Leisure & Travel
by Aspect County

North Wales Boutique B&B

Just across the North Wales border in Whitchurch is Willington Lodge – a tranquil boutique B&B that’s been painstakingly restored by its owners, Pamela and Richard Morris, who’ve managed to retain much of its original Georgian features. Bordering Snowdonia National Park, the location is idyllic, especially for weddings, which they specialize in. 

The Lodge, which is more of a country mansion, is set back off the road in a landscape garden. The guests’ sitting- and dining-rooms are elegant with period furniture, crystal chandeliers and extra-long drapes left puddle on the floor. Colours throughout are mostly shades of taupe and chalk, with soft light accenting large glass bowls of roses. This is not just a place to sleep; this is indulgence at its best. The atmosphere is homely and demonstrates Pam’s eye for style and comfort to the extreme. On arrival you instantly feel welcome with coffee, cake and a chat in the kitchen.

Outside there’s a large private garden shared with a few free range chickens and resident peacocks. Occasionally a couple of fat lambs would ooze themselves through the fence to nibble on the manicured lawns. 

This is the perfect place to switch off your mobile and soak away the long drive from London. As I sunk into my cast iron bubble bath I silently thanked Richard Morris for the wine glass and bottle opener he’d earlier placed beside the ice bucket containing my favourite bottle of Viognier.

Breakfast is a communal five-star show of locally sourced ingredients – all superbly cooked. The other guests, two American couples who’d spent a few days narrow boating on the canals, were great company. I consider Willington Lodge in my top three favourite UK places to stay.

Prices start at £110 per room, including breakfast. 

Things to do:
The Victorian Llangollen Railway (part of world heritage site) is primarily a steam hauled Heritage Railway Line which starts in the town of Llangollen. The 7½ mile journey from Llangollen Station, follows the River Dee to the village of Carrog, via Berwyn and Glyndyfrdwy, passing through some of the finest natural beauty in North Wales. From lambs in the spring to the multi-coloured falling leaves in autumn, the views from the carriages are simply breath-taking, no matter what the season. A wedding party had gathered on the platform in Llangollen and boarded a steam train hired out especially for such events. The journey was like stepping back into a bygone age when steam was king. As Llangollen attracts many tourists parking is scarce and pricey; I suggest you reverse your trip and begin in Carrog, travelling to the pretty market town of Llangollen where there is much to see and do. Be sure to take in the café at Llangollen Station (it has a cute little gift shop). They serve traditional Welsh food and real ale. www​.llan​gollen​-rail​way​.co​.uk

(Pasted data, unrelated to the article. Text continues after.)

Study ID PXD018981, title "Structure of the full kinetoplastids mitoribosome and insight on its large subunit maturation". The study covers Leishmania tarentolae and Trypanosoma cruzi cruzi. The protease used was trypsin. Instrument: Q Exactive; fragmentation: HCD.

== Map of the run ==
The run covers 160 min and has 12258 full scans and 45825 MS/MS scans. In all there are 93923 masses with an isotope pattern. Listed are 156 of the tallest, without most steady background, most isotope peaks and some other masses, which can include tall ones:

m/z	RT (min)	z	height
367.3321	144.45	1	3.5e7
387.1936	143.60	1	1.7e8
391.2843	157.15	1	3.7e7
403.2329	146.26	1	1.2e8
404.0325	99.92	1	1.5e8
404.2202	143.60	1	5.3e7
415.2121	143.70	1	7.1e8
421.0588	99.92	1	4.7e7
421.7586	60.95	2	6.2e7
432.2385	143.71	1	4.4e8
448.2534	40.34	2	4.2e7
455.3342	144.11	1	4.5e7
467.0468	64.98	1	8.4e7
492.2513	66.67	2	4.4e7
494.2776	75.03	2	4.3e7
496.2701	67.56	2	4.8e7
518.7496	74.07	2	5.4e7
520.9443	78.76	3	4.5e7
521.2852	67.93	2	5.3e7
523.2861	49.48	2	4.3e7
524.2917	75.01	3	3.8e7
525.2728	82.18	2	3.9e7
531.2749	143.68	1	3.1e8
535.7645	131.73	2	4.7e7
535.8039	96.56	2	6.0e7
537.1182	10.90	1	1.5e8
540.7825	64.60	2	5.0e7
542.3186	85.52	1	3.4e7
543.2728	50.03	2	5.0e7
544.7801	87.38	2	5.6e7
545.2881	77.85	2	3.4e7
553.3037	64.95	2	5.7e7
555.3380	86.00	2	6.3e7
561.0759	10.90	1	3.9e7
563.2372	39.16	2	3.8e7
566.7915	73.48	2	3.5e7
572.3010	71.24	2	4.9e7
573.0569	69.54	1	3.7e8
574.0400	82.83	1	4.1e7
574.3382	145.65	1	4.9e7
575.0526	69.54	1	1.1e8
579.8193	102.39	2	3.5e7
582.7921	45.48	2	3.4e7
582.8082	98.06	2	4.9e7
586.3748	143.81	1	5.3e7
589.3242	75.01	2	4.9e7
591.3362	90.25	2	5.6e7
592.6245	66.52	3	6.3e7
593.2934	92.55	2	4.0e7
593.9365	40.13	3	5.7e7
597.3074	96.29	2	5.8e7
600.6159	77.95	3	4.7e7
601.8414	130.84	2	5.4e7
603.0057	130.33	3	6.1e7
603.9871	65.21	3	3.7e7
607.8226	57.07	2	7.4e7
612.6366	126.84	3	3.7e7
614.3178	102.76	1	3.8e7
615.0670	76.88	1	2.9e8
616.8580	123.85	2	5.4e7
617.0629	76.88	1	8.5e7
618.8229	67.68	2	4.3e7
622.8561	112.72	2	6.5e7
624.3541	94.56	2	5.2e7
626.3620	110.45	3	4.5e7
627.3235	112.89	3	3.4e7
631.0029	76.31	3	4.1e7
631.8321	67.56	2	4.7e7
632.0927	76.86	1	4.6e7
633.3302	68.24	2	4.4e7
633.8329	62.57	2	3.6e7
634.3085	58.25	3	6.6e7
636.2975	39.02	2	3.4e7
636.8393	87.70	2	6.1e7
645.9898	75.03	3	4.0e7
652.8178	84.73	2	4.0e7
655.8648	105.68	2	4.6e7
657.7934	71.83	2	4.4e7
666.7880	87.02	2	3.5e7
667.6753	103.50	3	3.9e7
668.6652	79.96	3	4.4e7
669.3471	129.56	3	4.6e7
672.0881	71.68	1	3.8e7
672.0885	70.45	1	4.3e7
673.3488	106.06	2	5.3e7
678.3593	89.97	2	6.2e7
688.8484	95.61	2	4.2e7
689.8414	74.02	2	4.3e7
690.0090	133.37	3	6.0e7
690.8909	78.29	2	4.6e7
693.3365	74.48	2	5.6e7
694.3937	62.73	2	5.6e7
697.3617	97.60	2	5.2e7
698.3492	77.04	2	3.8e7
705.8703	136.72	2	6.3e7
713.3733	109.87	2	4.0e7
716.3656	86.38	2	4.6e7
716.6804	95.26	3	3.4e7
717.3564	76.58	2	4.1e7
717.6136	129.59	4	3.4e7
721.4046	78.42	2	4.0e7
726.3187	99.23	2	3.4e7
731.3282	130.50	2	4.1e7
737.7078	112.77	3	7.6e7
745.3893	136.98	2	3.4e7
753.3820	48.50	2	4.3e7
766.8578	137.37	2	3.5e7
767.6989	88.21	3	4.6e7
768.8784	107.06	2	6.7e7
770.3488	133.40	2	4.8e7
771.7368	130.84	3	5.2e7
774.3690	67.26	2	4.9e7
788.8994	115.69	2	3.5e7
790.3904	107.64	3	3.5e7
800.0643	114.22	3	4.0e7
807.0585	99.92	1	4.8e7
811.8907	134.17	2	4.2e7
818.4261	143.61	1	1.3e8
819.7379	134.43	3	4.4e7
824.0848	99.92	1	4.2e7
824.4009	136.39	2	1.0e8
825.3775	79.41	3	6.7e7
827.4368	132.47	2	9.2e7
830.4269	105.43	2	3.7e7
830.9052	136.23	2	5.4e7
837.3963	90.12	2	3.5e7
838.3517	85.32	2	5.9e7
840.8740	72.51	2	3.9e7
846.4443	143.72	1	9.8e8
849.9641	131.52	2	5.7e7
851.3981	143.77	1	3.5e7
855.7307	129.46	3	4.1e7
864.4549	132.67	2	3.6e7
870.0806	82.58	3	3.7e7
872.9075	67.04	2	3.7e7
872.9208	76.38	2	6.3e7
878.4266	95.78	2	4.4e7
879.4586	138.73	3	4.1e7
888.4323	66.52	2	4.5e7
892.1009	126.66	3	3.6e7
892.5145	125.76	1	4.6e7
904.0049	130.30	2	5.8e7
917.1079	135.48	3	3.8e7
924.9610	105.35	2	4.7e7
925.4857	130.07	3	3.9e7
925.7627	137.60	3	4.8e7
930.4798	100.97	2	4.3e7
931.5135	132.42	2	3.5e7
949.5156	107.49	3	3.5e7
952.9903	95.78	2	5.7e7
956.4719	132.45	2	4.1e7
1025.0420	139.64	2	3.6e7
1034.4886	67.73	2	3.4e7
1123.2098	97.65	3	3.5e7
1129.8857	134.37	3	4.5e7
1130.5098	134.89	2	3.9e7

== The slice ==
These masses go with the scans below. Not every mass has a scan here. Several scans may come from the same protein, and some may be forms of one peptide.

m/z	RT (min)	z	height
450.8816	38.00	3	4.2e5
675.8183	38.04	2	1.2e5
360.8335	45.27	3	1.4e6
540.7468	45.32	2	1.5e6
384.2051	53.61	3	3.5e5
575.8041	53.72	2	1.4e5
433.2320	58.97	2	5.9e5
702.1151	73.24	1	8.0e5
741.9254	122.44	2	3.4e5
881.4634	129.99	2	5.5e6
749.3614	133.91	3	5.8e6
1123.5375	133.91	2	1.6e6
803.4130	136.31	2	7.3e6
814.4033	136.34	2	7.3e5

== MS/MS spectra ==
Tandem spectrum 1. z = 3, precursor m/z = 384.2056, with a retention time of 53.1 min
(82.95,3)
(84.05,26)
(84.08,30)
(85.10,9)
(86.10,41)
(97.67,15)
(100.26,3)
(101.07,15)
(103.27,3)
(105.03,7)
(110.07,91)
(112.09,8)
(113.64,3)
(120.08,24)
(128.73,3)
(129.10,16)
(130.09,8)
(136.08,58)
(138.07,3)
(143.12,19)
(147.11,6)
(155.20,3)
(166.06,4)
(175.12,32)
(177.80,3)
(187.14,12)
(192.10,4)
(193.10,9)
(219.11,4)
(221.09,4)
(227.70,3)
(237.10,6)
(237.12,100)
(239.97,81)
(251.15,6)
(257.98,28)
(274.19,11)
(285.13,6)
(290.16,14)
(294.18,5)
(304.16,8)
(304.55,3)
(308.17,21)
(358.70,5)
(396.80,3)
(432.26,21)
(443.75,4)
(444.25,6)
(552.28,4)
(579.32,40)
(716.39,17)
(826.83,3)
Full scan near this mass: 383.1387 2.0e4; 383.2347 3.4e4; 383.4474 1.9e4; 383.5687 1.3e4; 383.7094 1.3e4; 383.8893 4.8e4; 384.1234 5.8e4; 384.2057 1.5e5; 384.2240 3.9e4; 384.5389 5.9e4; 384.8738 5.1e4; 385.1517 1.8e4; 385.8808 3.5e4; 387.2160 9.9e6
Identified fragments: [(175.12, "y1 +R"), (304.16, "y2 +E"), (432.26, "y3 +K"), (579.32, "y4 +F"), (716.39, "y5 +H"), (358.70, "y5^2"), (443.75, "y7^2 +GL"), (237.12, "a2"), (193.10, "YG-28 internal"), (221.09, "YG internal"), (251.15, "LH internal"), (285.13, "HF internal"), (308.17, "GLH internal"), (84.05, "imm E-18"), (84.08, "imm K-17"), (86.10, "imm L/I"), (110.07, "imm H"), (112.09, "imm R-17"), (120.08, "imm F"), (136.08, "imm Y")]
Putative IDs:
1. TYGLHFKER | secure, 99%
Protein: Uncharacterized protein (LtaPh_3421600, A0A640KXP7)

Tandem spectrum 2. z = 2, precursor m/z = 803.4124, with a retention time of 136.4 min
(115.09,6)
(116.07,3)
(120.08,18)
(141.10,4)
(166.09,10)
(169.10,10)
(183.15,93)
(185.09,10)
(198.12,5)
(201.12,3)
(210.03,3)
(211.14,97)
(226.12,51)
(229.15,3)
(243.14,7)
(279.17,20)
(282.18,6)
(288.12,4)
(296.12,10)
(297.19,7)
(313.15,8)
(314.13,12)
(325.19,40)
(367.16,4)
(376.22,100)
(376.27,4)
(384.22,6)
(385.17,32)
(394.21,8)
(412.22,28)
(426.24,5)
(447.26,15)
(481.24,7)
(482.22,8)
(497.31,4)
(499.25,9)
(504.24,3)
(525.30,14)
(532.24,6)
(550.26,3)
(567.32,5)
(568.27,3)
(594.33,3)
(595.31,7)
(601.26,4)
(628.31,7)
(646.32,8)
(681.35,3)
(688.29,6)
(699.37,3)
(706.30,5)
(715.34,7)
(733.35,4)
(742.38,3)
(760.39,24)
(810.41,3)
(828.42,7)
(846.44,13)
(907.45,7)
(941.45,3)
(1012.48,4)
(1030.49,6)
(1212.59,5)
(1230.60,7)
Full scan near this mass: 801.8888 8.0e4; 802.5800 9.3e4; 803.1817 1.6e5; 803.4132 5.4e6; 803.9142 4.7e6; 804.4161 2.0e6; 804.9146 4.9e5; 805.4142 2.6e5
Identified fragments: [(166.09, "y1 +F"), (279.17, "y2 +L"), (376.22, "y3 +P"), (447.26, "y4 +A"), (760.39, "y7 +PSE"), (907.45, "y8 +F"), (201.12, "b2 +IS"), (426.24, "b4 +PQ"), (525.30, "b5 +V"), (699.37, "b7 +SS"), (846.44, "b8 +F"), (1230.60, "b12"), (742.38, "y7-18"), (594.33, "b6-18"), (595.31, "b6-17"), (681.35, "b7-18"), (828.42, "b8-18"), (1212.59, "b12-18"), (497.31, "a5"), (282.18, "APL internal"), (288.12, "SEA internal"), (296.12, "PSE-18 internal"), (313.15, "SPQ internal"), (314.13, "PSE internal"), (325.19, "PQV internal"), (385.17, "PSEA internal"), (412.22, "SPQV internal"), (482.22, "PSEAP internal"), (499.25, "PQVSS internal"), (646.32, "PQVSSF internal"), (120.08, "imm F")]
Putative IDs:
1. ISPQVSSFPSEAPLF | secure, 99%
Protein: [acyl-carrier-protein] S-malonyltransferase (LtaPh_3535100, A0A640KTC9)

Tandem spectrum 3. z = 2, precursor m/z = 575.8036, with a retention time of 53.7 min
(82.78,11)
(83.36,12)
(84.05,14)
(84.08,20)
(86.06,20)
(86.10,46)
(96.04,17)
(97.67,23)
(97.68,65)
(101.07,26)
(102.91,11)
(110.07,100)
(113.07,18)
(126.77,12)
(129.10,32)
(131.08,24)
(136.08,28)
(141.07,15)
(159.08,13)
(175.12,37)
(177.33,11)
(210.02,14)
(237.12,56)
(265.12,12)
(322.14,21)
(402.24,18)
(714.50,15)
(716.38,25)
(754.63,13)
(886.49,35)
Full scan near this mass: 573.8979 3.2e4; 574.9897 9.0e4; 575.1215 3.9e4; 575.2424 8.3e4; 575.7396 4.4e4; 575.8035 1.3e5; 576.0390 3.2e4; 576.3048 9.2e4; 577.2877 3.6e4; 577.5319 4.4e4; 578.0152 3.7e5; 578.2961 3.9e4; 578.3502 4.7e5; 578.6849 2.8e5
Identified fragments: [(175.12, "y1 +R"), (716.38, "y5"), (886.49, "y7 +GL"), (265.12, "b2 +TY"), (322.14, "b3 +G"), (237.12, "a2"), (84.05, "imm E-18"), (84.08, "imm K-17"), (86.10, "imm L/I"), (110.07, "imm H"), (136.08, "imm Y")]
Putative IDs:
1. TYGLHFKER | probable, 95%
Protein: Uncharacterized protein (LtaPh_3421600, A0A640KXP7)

Hawarden Estate Farm Shop is found on a 28-acre working farm owned by former Prime Minister Gladstone’s family. They produce seasonal fruit and veg (in summer you can pick your own) with additional supplies mainly sourced from local producers and tenant farmers. The farm shop itself is impressive with a popular café. 
Get in early to avoid the rush! 

Take a three-night canal cruise from Whitchurch to Nantwich, visiting waterside pubs and villages. 

Dining options:
Cross Foxes Pub in Erbistock has the winning combination of a picture postcard setting and adventurous cooking. Try their pan fried prawns with chorizo croquettes spiced with a fantastic pineapple and chilli salsa croquettes combination. 

Housed in Ruthin’s Centre for Applied Craft is Café R – a bright and light family run restaurant. We started out ten years ago making organic bread and flapjacks for the farmers market, then took up a bakery and coffee shop. Now we’re here and very big into local produce,” says owner, Silas Jones. This was reflected in the menu with free range this and homemade that. Try their Café R beef burgers made with Rhug organic beef mince, from Lord Newborough’s estate, topped with local Y Fenni – a Welsh cheddar. www​.cafer​-restau​rant​.com

At the Black Lion Inn, in Babell, Head Chef Tim Wilkes prepares their signature dish of welsh free range chicken breast wrapped in Cardiganshire Serrano ham, served over leeks, finished with a cream leak sauce, melted Welsh Brie and crispy leek ribbons. The dessert alone was worth the drive – homemade vanilla cheesecake with salted peanut brittle, honeycomb and strawberry coulis.